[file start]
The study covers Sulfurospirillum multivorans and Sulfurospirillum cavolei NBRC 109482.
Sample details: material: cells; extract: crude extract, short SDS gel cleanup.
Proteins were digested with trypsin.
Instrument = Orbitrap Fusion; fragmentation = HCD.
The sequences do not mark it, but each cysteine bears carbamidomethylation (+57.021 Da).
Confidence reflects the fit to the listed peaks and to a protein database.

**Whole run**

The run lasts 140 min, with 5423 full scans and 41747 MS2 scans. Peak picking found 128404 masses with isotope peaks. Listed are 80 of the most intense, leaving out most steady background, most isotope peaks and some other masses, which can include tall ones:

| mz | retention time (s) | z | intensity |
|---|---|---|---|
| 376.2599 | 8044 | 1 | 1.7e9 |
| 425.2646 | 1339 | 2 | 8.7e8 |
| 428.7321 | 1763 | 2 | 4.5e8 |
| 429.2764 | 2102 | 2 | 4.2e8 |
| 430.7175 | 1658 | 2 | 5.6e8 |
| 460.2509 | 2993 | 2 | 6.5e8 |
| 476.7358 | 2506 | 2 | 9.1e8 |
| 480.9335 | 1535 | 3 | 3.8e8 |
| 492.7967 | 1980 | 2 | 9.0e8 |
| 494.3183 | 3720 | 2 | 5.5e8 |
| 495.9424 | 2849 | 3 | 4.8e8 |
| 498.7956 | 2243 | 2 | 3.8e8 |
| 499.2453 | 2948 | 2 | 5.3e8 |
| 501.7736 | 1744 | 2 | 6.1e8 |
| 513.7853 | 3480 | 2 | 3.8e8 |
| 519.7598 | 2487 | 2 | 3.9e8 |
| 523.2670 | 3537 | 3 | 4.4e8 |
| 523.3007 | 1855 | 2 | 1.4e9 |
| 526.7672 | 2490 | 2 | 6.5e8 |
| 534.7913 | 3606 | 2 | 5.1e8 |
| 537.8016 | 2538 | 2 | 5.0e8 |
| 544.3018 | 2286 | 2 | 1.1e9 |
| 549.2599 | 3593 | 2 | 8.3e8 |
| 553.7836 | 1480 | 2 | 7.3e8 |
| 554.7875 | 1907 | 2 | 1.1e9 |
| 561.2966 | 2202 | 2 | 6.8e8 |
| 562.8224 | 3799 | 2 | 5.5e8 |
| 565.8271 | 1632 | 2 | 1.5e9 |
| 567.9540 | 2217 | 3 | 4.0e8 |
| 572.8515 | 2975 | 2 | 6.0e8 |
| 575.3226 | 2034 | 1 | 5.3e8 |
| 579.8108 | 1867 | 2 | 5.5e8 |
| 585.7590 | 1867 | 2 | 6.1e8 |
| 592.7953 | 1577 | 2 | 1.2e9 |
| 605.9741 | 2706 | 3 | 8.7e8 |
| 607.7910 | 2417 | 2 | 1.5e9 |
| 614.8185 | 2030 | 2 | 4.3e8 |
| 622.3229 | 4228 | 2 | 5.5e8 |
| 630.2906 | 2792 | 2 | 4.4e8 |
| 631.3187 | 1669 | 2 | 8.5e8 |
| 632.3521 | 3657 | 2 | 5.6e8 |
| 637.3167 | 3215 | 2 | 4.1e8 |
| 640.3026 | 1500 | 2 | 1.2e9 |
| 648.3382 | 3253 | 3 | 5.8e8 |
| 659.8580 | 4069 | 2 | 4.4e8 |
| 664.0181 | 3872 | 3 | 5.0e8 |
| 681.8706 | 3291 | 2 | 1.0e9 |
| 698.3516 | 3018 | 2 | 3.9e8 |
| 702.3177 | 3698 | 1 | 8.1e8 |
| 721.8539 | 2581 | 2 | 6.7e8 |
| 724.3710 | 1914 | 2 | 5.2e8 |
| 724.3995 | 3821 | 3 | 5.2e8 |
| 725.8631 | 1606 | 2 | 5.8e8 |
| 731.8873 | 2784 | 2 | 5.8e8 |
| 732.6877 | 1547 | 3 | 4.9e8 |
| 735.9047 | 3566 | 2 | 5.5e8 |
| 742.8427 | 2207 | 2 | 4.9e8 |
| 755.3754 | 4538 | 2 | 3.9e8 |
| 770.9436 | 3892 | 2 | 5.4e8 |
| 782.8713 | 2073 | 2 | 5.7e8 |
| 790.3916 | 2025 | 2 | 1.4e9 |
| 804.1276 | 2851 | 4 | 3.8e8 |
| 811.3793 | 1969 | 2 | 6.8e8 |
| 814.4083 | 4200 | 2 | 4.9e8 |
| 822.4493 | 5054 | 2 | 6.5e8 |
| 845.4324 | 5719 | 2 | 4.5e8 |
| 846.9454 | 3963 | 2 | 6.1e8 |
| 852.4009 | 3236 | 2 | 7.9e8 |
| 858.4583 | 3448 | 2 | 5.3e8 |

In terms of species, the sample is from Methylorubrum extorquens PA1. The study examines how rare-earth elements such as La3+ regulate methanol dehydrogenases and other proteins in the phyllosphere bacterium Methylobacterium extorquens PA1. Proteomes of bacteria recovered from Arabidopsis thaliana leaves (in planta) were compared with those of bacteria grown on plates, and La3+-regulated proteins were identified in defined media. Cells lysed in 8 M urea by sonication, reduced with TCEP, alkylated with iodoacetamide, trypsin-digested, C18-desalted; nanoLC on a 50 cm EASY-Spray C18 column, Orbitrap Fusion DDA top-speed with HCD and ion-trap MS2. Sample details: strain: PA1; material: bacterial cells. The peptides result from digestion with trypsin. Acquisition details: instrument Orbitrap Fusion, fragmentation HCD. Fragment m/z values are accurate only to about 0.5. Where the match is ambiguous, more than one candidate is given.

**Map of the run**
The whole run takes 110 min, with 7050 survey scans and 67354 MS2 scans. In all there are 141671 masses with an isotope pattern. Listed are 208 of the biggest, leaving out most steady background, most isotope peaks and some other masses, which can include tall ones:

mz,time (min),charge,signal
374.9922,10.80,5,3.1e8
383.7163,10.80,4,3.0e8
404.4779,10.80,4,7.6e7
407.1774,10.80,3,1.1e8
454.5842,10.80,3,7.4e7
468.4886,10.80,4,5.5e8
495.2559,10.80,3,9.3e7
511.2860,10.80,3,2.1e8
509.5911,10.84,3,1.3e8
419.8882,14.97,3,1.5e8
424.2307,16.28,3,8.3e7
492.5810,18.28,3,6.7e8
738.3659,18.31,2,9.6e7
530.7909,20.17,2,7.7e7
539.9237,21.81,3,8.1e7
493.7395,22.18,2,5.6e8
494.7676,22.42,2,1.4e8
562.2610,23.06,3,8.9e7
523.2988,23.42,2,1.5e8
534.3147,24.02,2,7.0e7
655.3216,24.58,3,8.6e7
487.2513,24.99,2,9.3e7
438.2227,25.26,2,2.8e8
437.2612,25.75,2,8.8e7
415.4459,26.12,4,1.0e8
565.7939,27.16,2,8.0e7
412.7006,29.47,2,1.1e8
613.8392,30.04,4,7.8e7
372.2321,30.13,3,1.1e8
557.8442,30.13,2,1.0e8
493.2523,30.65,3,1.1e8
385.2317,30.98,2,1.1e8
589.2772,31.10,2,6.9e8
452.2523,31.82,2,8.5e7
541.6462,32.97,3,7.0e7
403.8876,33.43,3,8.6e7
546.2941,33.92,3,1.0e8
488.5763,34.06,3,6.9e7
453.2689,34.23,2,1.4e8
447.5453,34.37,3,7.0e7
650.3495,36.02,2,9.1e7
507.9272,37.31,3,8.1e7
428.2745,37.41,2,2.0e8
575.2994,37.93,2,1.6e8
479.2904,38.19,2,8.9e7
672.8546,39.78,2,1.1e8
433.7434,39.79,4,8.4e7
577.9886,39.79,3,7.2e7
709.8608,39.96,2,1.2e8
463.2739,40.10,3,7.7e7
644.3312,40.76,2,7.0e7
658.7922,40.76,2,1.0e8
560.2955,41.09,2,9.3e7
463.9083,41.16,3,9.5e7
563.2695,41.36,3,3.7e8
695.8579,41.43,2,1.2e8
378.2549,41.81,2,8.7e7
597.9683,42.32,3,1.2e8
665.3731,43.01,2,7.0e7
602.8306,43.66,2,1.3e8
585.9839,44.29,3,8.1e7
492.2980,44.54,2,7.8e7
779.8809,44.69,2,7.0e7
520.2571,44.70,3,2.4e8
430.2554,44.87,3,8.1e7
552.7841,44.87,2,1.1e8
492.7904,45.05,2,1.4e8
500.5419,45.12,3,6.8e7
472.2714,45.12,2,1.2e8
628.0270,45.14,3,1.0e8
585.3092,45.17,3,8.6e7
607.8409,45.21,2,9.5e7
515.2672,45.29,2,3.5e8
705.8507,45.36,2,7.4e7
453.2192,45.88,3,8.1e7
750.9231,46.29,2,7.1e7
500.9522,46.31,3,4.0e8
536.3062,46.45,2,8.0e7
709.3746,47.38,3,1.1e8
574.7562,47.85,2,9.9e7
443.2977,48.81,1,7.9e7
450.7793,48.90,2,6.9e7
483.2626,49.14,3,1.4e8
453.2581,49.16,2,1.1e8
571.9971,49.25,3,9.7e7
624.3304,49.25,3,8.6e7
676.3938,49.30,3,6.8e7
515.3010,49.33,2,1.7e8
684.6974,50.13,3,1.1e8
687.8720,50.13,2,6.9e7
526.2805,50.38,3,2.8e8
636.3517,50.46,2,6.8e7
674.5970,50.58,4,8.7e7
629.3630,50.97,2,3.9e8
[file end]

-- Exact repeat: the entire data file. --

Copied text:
The study covers Sulfurospirillum multivorans and Sulfurospirillum cavolei NBRC 109482.
Sample details: material: cells; extract: crude extract, short SDS gel cleanup.
Proteins were digested with trypsin.
Instrument = Orbitrap Fusion; fragmentation = HCD.
The sequences do not mark it, but each cysteine bears carbamidomethylation (+57.021 Da).
Confidence reflects the fit to the listed peaks and to a protein database.

**Whole run**

The run lasts 140 min, with 5423 full scans and 41747 MS2 scans. Peak picking found 128404 masses with isotope peaks. Listed are 80 of the most intense, leaving out most steady background, most isotope peaks and some other masses, which can include tall ones:

| mz | retention time (s) | z | intensity |
|---|---|---|---|
| 376.2599 | 8044 | 1 | 1.7e9 |
| 425.2646 | 1339 | 2 | 8.7e8 |
| 428.7321 | 1763 | 2 | 4.5e8 |
| 429.2764 | 2102 | 2 | 4.2e8 |
| 430.7175 | 1658 | 2 | 5.6e8 |
| 460.2509 | 2993 | 2 | 6.5e8 |
| 476.7358 | 2506 | 2 | 9.1e8 |
| 480.9335 | 1535 | 3 | 3.8e8 |
| 492.7967 | 1980 | 2 | 9.0e8 |
| 494.3183 | 3720 | 2 | 5.5e8 |
| 495.9424 | 2849 | 3 | 4.8e8 |
| 498.7956 | 2243 | 2 | 3.8e8 |
| 499.2453 | 2948 | 2 | 5.3e8 |
| 501.7736 | 1744 | 2 | 6.1e8 |
| 513.7853 | 3480 | 2 | 3.8e8 |
| 519.7598 | 2487 | 2 | 3.9e8 |
| 523.2670 | 3537 | 3 | 4.4e8 |
| 523.3007 | 1855 | 2 | 1.4e9 |
| 526.7672 | 2490 | 2 | 6.5e8 |
| 534.7913 | 3606 | 2 | 5.1e8 |
| 537.8016 | 2538 | 2 | 5.0e8 |
| 544.3018 | 2286 | 2 | 1.1e9 |
| 549.2599 | 3593 | 2 | 8.3e8 |
| 553.7836 | 1480 | 2 | 7.3e8 |
| 554.7875 | 1907 | 2 | 1.1e9 |
| 561.2966 | 2202 | 2 | 6.8e8 |
| 562.8224 | 3799 | 2 | 5.5e8 |
| 565.8271 | 1632 | 2 | 1.5e9 |
| 567.9540 | 2217 | 3 | 4.0e8 |
| 572.8515 | 2975 | 2 | 6.0e8 |
| 575.3226 | 2034 | 1 | 5.3e8 |
| 579.8108 | 1867 | 2 | 5.5e8 |
| 585.7590 | 1867 | 2 | 6.1e8 |
| 592.7953 | 1577 | 2 | 1.2e9 |
| 605.9741 | 2706 | 3 | 8.7e8 |
| 607.7910 | 2417 | 2 | 1.5e9 |
| 614.8185 | 2030 | 2 | 4.3e8 |
| 622.3229 | 4228 | 2 | 5.5e8 |
| 630.2906 | 2792 | 2 | 4.4e8 |
| 631.3187 | 1669 | 2 | 8.5e8 |
| 632.3521 | 3657 | 2 | 5.6e8 |
| 637.3167 | 3215 | 2 | 4.1e8 |
| 640.3026 | 1500 | 2 | 1.2e9 |
| 648.3382 | 3253 | 3 | 5.8e8 |
| 659.8580 | 4069 | 2 | 4.4e8 |
| 664.0181 | 3872 | 3 | 5.0e8 |
| 681.8706 | 3291 | 2 | 1.0e9 |
| 698.3516 | 3018 | 2 | 3.9e8 |
| 702.3177 | 3698 | 1 | 8.1e8 |
| 721.8539 | 2581 | 2 | 6.7e8 |
| 724.3710 | 1914 | 2 | 5.2e8 |
| 724.3995 | 3821 | 3 | 5.2e8 |
| 725.8631 | 1606 | 2 | 5.8e8 |
| 731.8873 | 2784 | 2 | 5.8e8 |
| 732.6877 | 1547 | 3 | 4.9e8 |
| 735.9047 | 3566 | 2 | 5.5e8 |
| 742.8427 | 2207 | 2 | 4.9e8 |
| 755.3754 | 4538 | 2 | 3.9e8 |
| 770.9436 | 3892 | 2 | 5.4e8 |
| 782.8713 | 2073 | 2 | 5.7e8 |
| 790.3916 | 2025 | 2 | 1.4e9 |
| 804.1276 | 2851 | 4 | 3.8e8 |
| 811.3793 | 1969 | 2 | 6.8e8 |
| 814.4083 | 4200 | 2 | 4.9e8 |
| 822.4493 | 5054 | 2 | 6.5e8 |
| 845.4324 | 5719 | 2 | 4.5e8 |
| 846.9454 | 3963 | 2 | 6.1e8 |
| 852.4009 | 3236 | 2 | 7.9e8 |
| 858.4583 | 3448 | 2 | 5.3e8 |

In terms of species, the sample is from Methylorubrum extorquens PA1. The study examines how rare-earth elements such as La3+ regulate methanol dehydrogenases and other proteins in the phyllosphere bacterium Methylobacterium extorquens PA1. Proteomes of bacteria recovered from Arabidopsis thaliana leaves (in planta) were compared with those of bacteria grown on plates, and La3+-regulated proteins were identified in defined media. Cells lysed in 8 M urea by sonication, reduced with TCEP, alkylated with iodoacetamide, trypsin-digested, C18-desalted; nanoLC on a 50 cm EASY-Spray C18 column, Orbitrap Fusion DDA top-speed with HCD and ion-trap MS2. Sample details: strain: PA1; material: bacterial cells. The peptides result from digestion with trypsin. Acquisition details: instrument Orbitrap Fusion, fragmentation HCD. Fragment m/z values are accurate only to about 0.5. Where the match is ambiguous, more than one candidate is given.

**Map of the run**
The whole run takes 110 min, with 7050 survey scans and 67354 MS2 scans. In all there are 141671 masses with an isotope pattern. Listed are 208 of the biggest, leaving out most steady background, most isotope peaks and some other masses, which can include tall ones:

mz,time (min),charge,signal
374.9922,10.80,5,3.1e8
383.7163,10.80,4,3.0e8
404.4779,10.80,4,7.6e7
407.1774,10.80,3,1.1e8
454.5842,10.80,3,7.4e7
468.4886,10.80,4,5.5e8
495.2559,10.80,3,9.3e7
511.2860,10.80,3,2.1e8
509.5911,10.84,3,1.3e8
419.8882,14.97,3,1.5e8
424.2307,16.28,3,8.3e7
492.5810,18.28,3,6.7e8
738.3659,18.31,2,9.6e7
530.7909,20.17,2,7.7e7
539.9237,21.81,3,8.1e7
493.7395,22.18,2,5.6e8
494.7676,22.42,2,1.4e8
562.2610,23.06,3,8.9e7
523.2988,23.42,2,1.5e8
534.3147,24.02,2,7.0e7
655.3216,24.58,3,8.6e7
487.2513,24.99,2,9.3e7
438.2227,25.26,2,2.8e8
437.2612,25.75,2,8.8e7
415.4459,26.12,4,1.0e8
565.7939,27.16,2,8.0e7
412.7006,29.47,2,1.1e8
613.8392,30.04,4,7.8e7
372.2321,30.13,3,1.1e8
557.8442,30.13,2,1.0e8
493.2523,30.65,3,1.1e8
385.2317,30.98,2,1.1e8
589.2772,31.10,2,6.9e8
452.2523,31.82,2,8.5e7
541.6462,32.97,3,7.0e7
403.8876,33.43,3,8.6e7
546.2941,33.92,3,1.0e8
488.5763,34.06,3,6.9e7
453.2689,34.23,2,1.4e8
447.5453,34.37,3,7.0e7
650.3495,36.02,2,9.1e7
507.9272,37.31,3,8.1e7
428.2745,37.41,2,2.0e8
575.2994,37.93,2,1.6e8
479.2904,38.19,2,8.9e7
672.8546,39.78,2,1.1e8
433.7434,39.79,4,8.4e7
577.9886,39.79,3,7.2e7
709.8608,39.96,2,1.2e8
463.2739,40.10,3,7.7e7
644.3312,40.76,2,7.0e7
658.7922,40.76,2,1.0e8
560.2955,41.09,2,9.3e7
463.9083,41.16,3,9.5e7
563.2695,41.36,3,3.7e8
695.8579,41.43,2,1.2e8
378.2549,41.81,2,8.7e7
597.9683,42.32,3,1.2e8
665.3731,43.01,2,7.0e7
602.8306,43.66,2,1.3e8
585.9839,44.29,3,8.1e7
492.2980,44.54,2,7.8e7
779.8809,44.69,2,7.0e7
520.2571,44.70,3,2.4e8
430.2554,44.87,3,8.1e7
552.7841,44.87,2,1.1e8
492.7904,45.05,2,1.4e8
500.5419,45.12,3,6.8e7
472.2714,45.12,2,1.2e8
628.0270,45.14,3,1.0e8
585.3092,45.17,3,8.6e7
607.8409,45.21,2,9.5e7
515.2672,45.29,2,3.5e8
705.8507,45.36,2,7.4e7
453.2192,45.88,3,8.1e7
750.9231,46.29,2,7.1e7
500.9522,46.31,3,4.0e8
536.3062,46.45,2,8.0e7
709.3746,47.38,3,1.1e8
574.7562,47.85,2,9.9e7
443.2977,48.81,1,7.9e7
450.7793,48.90,2,6.9e7
483.2626,49.14,3,1.4e8
453.2581,49.16,2,1.1e8
571.9971,49.25,3,9.7e7
624.3304,49.25,3,8.6e7
676.3938,49.30,3,6.8e7
515.3010,49.33,2,1.7e8
684.6974,50.13,3,1.1e8
687.8720,50.13,2,6.9e7
526.2805,50.38,3,2.8e8
636.3517,50.46,2,6.8e7
674.5970,50.58,4,8.7e7
629.3630,50.97,2,3.9e8